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A friend has suggested eggwhite as a fining for a beer brew. Is he pulling my leg? I'd like to know if anyone else has tried it before I find out either way!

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up vote 5 down vote accepted

Egg whites have been traditionally used to clarify wine and remove bitter and/or tannic compounds. See the answer to the first question in this article. Wikipedia also mentions egg whites as a traditional fining agent.

That being said, you're probably better off using a fining specifically designed to clarify beer. Isinglass, gelatine and bentonite all work well. This Beer Smith blog entry outlines the uses of generally available fining agents.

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thanks, that makes sense as my friend is more used to winemaking –  SPA Nov 19 '13 at 18:19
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Should probably add; Time is an amazingly powerful clarifying agent. –  Wyrmwood Nov 19 '13 at 21:08
    
Would certainly agree that time will clear any beer, but fining agents do a great job when you want super fresh, clear beer without a whole lot of age on it (e.g. session IPA). –  Scott Nov 19 '13 at 21:55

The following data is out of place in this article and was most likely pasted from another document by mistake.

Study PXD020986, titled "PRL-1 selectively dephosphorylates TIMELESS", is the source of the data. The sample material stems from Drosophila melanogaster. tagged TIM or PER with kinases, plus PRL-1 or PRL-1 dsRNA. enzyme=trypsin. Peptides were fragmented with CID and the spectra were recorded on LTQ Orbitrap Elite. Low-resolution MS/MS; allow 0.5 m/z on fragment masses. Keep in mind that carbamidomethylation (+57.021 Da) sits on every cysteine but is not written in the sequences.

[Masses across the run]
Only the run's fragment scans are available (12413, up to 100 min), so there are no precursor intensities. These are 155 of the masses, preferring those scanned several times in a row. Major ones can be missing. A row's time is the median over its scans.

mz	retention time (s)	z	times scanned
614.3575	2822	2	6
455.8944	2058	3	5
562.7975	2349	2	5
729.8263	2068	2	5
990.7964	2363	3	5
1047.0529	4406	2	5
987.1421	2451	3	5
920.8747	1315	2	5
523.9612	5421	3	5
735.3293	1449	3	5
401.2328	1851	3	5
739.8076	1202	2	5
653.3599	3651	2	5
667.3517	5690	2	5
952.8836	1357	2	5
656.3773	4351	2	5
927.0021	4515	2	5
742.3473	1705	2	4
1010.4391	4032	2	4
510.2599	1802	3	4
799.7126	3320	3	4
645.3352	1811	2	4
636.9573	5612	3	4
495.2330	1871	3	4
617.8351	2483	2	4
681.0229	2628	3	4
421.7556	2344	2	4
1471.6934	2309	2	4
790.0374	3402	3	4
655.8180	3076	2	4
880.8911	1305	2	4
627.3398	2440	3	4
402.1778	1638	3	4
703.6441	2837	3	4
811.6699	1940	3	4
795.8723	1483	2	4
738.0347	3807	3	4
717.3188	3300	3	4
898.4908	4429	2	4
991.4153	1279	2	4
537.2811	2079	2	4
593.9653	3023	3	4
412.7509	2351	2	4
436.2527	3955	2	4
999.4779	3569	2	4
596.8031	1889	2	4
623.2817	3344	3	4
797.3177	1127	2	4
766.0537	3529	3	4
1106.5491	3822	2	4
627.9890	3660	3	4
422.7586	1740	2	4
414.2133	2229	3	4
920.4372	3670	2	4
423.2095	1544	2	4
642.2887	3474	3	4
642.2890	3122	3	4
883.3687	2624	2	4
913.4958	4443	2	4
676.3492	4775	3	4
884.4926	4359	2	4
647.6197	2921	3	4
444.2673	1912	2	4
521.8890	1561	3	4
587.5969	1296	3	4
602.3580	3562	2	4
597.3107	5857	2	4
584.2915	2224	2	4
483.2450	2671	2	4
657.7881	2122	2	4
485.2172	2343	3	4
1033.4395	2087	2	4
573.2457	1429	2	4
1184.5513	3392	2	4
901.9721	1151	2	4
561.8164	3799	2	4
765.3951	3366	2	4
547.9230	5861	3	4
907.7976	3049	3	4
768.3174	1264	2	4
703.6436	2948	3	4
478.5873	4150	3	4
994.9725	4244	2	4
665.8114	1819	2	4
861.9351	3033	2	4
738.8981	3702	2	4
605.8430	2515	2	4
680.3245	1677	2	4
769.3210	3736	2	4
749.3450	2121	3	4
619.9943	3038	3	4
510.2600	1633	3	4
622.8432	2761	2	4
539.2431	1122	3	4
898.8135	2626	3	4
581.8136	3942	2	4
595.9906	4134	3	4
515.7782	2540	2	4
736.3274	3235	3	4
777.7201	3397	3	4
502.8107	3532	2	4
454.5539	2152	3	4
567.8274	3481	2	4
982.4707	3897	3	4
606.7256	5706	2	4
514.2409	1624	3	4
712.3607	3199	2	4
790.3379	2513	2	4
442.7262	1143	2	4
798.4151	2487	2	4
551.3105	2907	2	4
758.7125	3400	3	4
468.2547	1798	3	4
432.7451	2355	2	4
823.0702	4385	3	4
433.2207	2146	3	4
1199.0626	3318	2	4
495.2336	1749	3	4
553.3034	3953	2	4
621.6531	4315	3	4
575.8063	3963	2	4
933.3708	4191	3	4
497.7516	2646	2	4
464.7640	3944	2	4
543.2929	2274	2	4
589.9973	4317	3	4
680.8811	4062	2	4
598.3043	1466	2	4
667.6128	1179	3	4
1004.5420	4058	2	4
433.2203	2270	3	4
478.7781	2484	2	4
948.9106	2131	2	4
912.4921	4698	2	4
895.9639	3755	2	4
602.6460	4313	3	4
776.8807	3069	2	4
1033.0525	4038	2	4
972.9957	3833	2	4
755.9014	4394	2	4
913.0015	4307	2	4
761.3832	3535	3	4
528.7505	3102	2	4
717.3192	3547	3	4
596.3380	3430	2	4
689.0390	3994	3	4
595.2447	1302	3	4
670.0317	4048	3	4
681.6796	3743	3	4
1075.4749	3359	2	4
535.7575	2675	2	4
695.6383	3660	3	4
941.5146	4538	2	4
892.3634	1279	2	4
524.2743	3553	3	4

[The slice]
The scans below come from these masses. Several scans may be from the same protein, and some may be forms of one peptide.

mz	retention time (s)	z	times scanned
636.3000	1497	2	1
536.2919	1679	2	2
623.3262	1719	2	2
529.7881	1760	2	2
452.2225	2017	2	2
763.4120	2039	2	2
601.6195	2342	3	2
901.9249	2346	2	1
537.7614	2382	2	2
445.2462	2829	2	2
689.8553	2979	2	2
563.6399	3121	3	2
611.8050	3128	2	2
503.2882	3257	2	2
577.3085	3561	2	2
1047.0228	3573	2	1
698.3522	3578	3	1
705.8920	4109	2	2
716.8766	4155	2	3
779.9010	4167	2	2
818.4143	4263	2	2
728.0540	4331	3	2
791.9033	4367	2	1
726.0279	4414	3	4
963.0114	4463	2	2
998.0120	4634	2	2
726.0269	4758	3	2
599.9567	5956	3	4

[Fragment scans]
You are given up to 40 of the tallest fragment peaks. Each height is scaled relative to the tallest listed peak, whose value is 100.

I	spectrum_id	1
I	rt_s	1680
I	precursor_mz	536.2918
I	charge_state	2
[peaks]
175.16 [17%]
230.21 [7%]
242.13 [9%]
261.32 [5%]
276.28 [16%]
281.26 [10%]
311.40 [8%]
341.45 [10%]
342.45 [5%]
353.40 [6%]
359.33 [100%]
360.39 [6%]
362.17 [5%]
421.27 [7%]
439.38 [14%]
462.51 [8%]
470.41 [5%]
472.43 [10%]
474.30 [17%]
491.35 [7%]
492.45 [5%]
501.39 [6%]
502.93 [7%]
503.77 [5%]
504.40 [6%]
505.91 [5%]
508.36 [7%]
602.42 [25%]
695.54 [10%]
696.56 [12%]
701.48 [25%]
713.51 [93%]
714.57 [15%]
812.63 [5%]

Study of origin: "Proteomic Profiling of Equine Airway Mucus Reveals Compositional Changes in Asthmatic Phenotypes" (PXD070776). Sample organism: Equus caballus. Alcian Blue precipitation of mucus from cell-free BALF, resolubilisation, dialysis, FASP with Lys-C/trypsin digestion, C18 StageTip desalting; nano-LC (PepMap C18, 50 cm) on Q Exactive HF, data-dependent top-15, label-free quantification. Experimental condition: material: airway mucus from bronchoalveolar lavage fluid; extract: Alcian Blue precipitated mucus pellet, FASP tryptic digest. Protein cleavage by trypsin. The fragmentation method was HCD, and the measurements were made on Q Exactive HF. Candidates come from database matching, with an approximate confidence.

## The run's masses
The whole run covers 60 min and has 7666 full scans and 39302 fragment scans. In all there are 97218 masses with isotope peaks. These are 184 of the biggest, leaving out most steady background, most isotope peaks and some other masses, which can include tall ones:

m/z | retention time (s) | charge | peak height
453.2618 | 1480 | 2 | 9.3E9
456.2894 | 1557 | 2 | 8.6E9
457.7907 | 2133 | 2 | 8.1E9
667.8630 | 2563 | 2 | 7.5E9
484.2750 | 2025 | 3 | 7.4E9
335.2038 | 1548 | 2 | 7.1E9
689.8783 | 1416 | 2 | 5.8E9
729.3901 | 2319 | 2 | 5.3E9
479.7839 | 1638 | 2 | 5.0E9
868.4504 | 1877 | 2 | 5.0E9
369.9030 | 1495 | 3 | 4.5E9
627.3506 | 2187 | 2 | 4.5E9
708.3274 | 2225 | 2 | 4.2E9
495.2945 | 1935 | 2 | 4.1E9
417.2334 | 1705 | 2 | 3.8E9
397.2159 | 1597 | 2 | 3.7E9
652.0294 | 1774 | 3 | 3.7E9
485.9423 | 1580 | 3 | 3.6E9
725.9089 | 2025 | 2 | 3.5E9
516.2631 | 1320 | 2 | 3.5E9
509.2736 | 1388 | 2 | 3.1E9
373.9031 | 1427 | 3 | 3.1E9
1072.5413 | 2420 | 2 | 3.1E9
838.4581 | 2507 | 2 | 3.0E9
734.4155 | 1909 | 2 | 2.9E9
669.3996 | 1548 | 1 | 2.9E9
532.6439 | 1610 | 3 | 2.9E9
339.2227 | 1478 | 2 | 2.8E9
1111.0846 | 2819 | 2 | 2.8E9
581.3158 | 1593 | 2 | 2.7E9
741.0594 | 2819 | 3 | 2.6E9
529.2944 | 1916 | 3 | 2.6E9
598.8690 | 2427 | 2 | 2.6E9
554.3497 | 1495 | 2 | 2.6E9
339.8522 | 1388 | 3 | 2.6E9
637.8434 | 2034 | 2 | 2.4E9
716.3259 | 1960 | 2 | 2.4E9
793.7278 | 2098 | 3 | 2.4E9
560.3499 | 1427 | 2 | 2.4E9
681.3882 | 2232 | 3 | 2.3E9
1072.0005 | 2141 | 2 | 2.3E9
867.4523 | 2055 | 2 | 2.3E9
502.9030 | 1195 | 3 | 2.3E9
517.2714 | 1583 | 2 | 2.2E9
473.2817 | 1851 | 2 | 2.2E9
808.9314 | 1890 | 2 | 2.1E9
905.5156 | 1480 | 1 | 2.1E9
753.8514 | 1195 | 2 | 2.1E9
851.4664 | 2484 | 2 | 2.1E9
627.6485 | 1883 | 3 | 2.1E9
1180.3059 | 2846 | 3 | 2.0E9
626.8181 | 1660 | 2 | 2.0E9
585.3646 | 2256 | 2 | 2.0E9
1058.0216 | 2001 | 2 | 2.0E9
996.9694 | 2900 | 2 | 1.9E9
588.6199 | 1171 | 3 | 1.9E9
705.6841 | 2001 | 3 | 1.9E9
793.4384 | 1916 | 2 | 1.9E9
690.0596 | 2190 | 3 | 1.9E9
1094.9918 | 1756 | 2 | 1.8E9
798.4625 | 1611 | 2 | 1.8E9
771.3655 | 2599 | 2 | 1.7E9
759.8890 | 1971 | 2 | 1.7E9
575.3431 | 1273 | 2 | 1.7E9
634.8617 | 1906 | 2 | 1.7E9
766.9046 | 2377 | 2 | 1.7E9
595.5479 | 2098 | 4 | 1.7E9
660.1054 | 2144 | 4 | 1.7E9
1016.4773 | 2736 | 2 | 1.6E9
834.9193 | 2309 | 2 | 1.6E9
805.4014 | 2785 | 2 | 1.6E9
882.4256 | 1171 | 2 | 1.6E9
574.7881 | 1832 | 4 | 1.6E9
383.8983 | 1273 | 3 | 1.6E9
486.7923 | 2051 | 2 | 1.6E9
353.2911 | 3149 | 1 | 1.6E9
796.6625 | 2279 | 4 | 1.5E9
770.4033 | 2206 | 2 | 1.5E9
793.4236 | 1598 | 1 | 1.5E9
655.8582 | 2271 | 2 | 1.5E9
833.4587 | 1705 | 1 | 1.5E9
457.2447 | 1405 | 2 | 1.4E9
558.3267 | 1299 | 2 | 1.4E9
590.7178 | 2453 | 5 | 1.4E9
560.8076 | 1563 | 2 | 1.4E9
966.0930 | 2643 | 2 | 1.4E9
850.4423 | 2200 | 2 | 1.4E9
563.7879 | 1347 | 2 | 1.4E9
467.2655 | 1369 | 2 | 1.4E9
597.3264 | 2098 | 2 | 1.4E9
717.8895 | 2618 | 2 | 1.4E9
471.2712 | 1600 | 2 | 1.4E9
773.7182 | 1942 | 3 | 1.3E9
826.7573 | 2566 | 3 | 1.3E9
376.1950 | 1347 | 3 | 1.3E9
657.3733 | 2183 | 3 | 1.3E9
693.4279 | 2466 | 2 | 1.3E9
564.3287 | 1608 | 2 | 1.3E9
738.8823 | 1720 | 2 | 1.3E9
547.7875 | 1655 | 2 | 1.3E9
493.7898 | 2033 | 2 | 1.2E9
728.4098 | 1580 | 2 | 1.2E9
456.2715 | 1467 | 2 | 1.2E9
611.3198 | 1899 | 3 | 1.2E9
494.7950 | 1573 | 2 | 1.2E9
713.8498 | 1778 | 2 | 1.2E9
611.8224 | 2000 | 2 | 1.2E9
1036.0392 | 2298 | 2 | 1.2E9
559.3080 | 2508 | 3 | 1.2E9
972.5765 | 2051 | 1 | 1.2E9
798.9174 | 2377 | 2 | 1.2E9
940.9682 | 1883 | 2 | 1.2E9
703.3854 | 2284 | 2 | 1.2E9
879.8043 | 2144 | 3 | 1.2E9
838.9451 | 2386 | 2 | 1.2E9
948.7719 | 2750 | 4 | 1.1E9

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Egg whites are positively charged, so it will attract negatively charged particulates (e.g. yeast), therefor it should have some degree of success in clarifying your beer after fermentation completes.

In order to use egg whites, you have to fully separate the egg white from the yolk (one egg for a 6 gallon batch), add it to a 100 ml of salt water (by adding 0.15g or a pinch of salt), whisk or blend until the solution is smooth, skim any foam off the top that will serve no purpose other than to float atop the beer, and add. It is recommended for wine to be removed after 14 days, so I'd imagine you would want to do the same with beer.

If all that seems a bit excessive if not dangerous, adding potentially contaminated raw egg to your beer (which it should), go purchase yourself a $2 bottle of gelatin and use that instead. There's a reason not a whole lot of people use egg whites now a days when a simple gelatin mixture in 150*F solution will work just as well if not better, and safer.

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